The Carnegie Corporation of New York released its annual list of Great Immigrants, Great Americans this week, honoring 38 naturalized citizens who enrich and strengthen the United States through their lives, their work, and their examples. Two of those honored are Harvard faculty members Sven Beckert and Raj Chetty.

Beckert, who was born in Germany, is the Laird Bell Professor of History,  cochair of the Program on the Study of Capitalism at Harvard, and cochair of the Weatherhead Initiative on Global History. He teaches the history of the United States in the 19th century, with an emphasis on capitalism.

In 2007 and 2011, Beckert collaborated with a group of undergraduate students to examine the historical connections between Harvard University and the institution of slavery, including how Harvard benefited from endowments connected to the slave economy while also working to stifle debates about slavery and abolition. The resulting publication, Harvard and Slavery: Seeking a Forgotten History, propelled other efforts to examine and address the legacy of slavery at the university. As Beckert wrote in his introduction to the project, “We want to inspire others to dig deeper into this history, but even more so we want to encourage a broader debate on what this history means for us today.… It is the community as a whole that needs to decide what needs to be done.”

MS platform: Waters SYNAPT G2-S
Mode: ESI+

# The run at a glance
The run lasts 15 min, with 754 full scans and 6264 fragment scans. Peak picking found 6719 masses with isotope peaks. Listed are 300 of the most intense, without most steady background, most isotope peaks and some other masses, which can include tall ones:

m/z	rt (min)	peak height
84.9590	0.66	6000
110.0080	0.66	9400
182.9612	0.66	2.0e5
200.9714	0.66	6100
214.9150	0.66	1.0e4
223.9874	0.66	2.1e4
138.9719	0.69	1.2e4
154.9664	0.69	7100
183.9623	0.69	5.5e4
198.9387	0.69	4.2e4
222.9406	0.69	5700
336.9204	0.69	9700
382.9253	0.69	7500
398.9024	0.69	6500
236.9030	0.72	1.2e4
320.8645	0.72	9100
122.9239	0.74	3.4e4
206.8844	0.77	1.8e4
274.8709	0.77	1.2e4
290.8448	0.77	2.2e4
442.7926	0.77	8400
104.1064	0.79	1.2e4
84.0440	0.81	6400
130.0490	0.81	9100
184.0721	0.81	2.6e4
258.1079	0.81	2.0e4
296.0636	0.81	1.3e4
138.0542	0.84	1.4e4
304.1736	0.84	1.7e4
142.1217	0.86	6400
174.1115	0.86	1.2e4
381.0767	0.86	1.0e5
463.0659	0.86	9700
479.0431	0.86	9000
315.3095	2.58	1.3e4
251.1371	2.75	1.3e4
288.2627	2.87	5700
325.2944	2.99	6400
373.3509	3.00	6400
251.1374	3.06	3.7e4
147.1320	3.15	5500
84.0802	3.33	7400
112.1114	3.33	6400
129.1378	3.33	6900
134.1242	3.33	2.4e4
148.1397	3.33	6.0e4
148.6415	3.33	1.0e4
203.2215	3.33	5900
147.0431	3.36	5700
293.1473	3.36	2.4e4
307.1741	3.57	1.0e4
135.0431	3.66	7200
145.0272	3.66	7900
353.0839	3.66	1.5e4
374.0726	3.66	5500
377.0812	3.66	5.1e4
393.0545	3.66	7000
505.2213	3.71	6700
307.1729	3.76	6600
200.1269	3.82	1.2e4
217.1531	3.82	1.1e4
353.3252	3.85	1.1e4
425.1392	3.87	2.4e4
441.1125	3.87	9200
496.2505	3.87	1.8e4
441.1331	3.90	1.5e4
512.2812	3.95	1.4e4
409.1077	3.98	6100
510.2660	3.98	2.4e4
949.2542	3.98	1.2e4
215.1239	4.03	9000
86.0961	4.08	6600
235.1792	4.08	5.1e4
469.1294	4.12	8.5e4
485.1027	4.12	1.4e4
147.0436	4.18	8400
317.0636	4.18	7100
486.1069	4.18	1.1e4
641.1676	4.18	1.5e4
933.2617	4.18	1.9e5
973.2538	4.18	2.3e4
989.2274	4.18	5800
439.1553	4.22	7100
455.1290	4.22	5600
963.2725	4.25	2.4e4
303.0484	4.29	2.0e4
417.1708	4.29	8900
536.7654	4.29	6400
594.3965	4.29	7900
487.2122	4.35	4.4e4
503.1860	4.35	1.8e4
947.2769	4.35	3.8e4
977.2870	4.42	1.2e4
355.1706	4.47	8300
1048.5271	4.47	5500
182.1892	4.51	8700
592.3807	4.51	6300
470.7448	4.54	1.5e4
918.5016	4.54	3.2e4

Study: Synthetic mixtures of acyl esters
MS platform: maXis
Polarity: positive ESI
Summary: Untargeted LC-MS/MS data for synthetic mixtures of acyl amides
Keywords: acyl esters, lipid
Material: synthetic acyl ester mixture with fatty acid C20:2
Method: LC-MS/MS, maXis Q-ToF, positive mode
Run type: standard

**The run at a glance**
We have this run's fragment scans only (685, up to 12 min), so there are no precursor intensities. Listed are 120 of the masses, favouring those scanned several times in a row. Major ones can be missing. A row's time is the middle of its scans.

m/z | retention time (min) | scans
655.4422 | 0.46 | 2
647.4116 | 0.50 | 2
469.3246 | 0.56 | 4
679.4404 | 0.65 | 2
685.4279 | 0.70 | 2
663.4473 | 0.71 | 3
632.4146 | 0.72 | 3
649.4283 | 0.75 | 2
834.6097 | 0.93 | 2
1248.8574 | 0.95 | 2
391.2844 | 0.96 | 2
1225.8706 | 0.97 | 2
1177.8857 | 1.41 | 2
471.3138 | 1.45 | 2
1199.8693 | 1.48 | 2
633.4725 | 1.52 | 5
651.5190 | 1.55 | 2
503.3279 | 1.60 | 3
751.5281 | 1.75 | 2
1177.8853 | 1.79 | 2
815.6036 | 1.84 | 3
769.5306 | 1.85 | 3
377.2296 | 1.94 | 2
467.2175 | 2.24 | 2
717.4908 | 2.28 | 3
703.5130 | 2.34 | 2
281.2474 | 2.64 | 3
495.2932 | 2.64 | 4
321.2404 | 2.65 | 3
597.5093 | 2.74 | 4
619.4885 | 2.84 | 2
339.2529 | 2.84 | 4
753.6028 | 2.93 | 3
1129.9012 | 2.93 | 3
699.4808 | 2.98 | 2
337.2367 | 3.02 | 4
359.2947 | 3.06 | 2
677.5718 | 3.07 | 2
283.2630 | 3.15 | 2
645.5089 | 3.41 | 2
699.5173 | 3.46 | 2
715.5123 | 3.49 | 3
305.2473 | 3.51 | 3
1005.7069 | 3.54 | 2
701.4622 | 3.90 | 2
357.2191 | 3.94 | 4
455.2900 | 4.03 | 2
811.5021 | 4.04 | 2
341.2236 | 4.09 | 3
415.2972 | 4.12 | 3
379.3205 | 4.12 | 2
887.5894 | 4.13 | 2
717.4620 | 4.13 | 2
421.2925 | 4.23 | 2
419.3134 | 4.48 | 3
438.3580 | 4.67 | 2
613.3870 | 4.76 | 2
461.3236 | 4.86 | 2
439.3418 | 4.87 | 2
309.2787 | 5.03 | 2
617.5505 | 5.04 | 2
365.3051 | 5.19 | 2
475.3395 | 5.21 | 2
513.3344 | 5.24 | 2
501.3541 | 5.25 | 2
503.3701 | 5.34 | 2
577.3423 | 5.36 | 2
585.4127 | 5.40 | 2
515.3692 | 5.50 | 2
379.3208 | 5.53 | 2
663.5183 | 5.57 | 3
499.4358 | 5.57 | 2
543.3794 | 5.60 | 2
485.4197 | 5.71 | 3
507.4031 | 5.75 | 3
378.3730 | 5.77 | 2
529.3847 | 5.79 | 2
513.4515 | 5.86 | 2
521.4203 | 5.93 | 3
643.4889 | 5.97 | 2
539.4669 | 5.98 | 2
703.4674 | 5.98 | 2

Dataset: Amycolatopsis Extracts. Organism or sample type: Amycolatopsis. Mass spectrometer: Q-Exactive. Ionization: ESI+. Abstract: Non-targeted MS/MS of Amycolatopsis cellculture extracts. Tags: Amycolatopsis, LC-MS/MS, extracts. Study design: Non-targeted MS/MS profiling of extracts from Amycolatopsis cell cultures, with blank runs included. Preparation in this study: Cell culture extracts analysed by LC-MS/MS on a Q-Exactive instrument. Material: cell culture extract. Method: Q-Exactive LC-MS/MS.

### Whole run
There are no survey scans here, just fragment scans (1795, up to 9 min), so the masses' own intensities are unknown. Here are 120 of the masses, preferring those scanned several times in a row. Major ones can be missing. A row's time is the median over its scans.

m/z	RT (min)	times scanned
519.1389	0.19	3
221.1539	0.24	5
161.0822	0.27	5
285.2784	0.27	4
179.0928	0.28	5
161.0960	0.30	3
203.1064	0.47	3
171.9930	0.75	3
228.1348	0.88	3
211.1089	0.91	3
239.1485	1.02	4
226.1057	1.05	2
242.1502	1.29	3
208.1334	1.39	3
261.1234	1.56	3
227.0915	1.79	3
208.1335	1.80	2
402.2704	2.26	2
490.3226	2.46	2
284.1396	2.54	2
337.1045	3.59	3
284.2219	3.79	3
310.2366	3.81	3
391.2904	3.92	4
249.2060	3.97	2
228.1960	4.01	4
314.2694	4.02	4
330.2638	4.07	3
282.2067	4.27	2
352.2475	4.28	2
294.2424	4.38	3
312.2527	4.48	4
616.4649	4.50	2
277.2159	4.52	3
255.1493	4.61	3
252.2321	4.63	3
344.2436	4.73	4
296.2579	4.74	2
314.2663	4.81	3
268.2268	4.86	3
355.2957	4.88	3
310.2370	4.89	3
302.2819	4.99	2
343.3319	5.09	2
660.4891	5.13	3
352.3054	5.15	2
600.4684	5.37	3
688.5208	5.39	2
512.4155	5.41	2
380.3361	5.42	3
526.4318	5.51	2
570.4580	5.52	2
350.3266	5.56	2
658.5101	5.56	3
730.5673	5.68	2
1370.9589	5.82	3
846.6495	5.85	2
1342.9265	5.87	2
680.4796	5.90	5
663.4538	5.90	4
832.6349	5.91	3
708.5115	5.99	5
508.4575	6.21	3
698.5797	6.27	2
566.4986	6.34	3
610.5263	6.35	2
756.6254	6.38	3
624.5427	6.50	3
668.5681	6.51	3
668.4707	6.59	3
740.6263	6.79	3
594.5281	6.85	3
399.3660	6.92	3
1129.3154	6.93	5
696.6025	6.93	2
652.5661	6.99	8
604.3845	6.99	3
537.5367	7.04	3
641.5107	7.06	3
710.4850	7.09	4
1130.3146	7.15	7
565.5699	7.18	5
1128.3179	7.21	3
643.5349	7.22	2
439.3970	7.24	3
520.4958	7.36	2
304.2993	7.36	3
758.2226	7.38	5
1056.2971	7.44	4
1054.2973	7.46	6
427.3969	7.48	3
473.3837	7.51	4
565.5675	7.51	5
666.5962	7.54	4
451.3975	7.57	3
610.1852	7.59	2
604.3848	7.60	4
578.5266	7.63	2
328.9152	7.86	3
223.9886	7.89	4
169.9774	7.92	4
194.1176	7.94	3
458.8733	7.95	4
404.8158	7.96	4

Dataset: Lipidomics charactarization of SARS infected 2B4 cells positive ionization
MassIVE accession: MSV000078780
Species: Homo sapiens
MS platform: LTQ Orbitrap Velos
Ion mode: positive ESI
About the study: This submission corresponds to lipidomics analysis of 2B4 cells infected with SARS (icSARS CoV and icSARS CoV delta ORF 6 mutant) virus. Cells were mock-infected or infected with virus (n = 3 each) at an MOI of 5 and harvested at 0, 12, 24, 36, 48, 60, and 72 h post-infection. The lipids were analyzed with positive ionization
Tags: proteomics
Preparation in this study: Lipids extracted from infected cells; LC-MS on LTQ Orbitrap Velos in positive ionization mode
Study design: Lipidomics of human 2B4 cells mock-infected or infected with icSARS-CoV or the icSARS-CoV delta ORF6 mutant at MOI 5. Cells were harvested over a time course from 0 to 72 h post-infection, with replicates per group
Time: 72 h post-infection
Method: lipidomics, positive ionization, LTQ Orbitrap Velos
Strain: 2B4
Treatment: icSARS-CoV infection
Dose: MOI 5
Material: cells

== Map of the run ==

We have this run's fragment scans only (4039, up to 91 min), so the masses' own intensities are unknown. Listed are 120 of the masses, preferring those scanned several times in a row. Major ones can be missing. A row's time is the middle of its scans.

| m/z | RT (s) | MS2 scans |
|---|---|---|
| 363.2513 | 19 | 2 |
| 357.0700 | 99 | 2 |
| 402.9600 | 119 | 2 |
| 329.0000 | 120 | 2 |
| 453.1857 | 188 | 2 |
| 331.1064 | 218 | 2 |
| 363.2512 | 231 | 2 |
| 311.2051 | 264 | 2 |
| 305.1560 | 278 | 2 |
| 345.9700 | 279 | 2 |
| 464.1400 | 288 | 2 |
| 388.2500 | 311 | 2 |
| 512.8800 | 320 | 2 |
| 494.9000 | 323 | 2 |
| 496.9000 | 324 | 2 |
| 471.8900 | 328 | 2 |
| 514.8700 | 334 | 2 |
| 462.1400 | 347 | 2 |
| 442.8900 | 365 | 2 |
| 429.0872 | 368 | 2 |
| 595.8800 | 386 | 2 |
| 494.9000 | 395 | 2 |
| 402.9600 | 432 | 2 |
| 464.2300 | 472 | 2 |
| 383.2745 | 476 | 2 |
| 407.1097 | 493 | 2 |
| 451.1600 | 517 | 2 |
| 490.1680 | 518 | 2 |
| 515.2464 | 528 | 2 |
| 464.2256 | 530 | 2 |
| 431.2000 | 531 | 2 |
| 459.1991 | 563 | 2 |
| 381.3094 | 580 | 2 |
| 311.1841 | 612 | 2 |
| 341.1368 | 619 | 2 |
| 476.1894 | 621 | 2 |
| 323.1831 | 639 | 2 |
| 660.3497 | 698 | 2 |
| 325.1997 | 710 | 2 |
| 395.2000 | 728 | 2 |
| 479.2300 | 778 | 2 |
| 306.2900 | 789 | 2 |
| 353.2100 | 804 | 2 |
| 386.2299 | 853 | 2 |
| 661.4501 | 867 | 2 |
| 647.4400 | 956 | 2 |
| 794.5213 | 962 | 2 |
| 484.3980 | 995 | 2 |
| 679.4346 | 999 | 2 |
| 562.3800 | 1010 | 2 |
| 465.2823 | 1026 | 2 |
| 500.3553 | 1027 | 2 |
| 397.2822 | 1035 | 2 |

Chetty was born in India and moved to America with his family when he was 9 years old. He went on to earn his Ph.D. from Harvard at 23, joining the faculties at UC Berkeley and then Stanford University before going on to become one of the youngest professors to be granted tenure in Harvard’s history. 

In addition to his position as the William A. Ackman Professor of Economics at Harvard, Chetty directs Opportunity Insights, a research lab that aims to identify barriers to economic and social mobility and develop scalable policy solutions to overcome them. Most recently, Chetty helped launch a resource to monitor the real-time economic impact of COVID-19 on people, businesses, and communities across the United States. This tool enables policymakers to make evidence-based decisions that balance vital public health priorities with the economic needs of their communities.

Read Full Story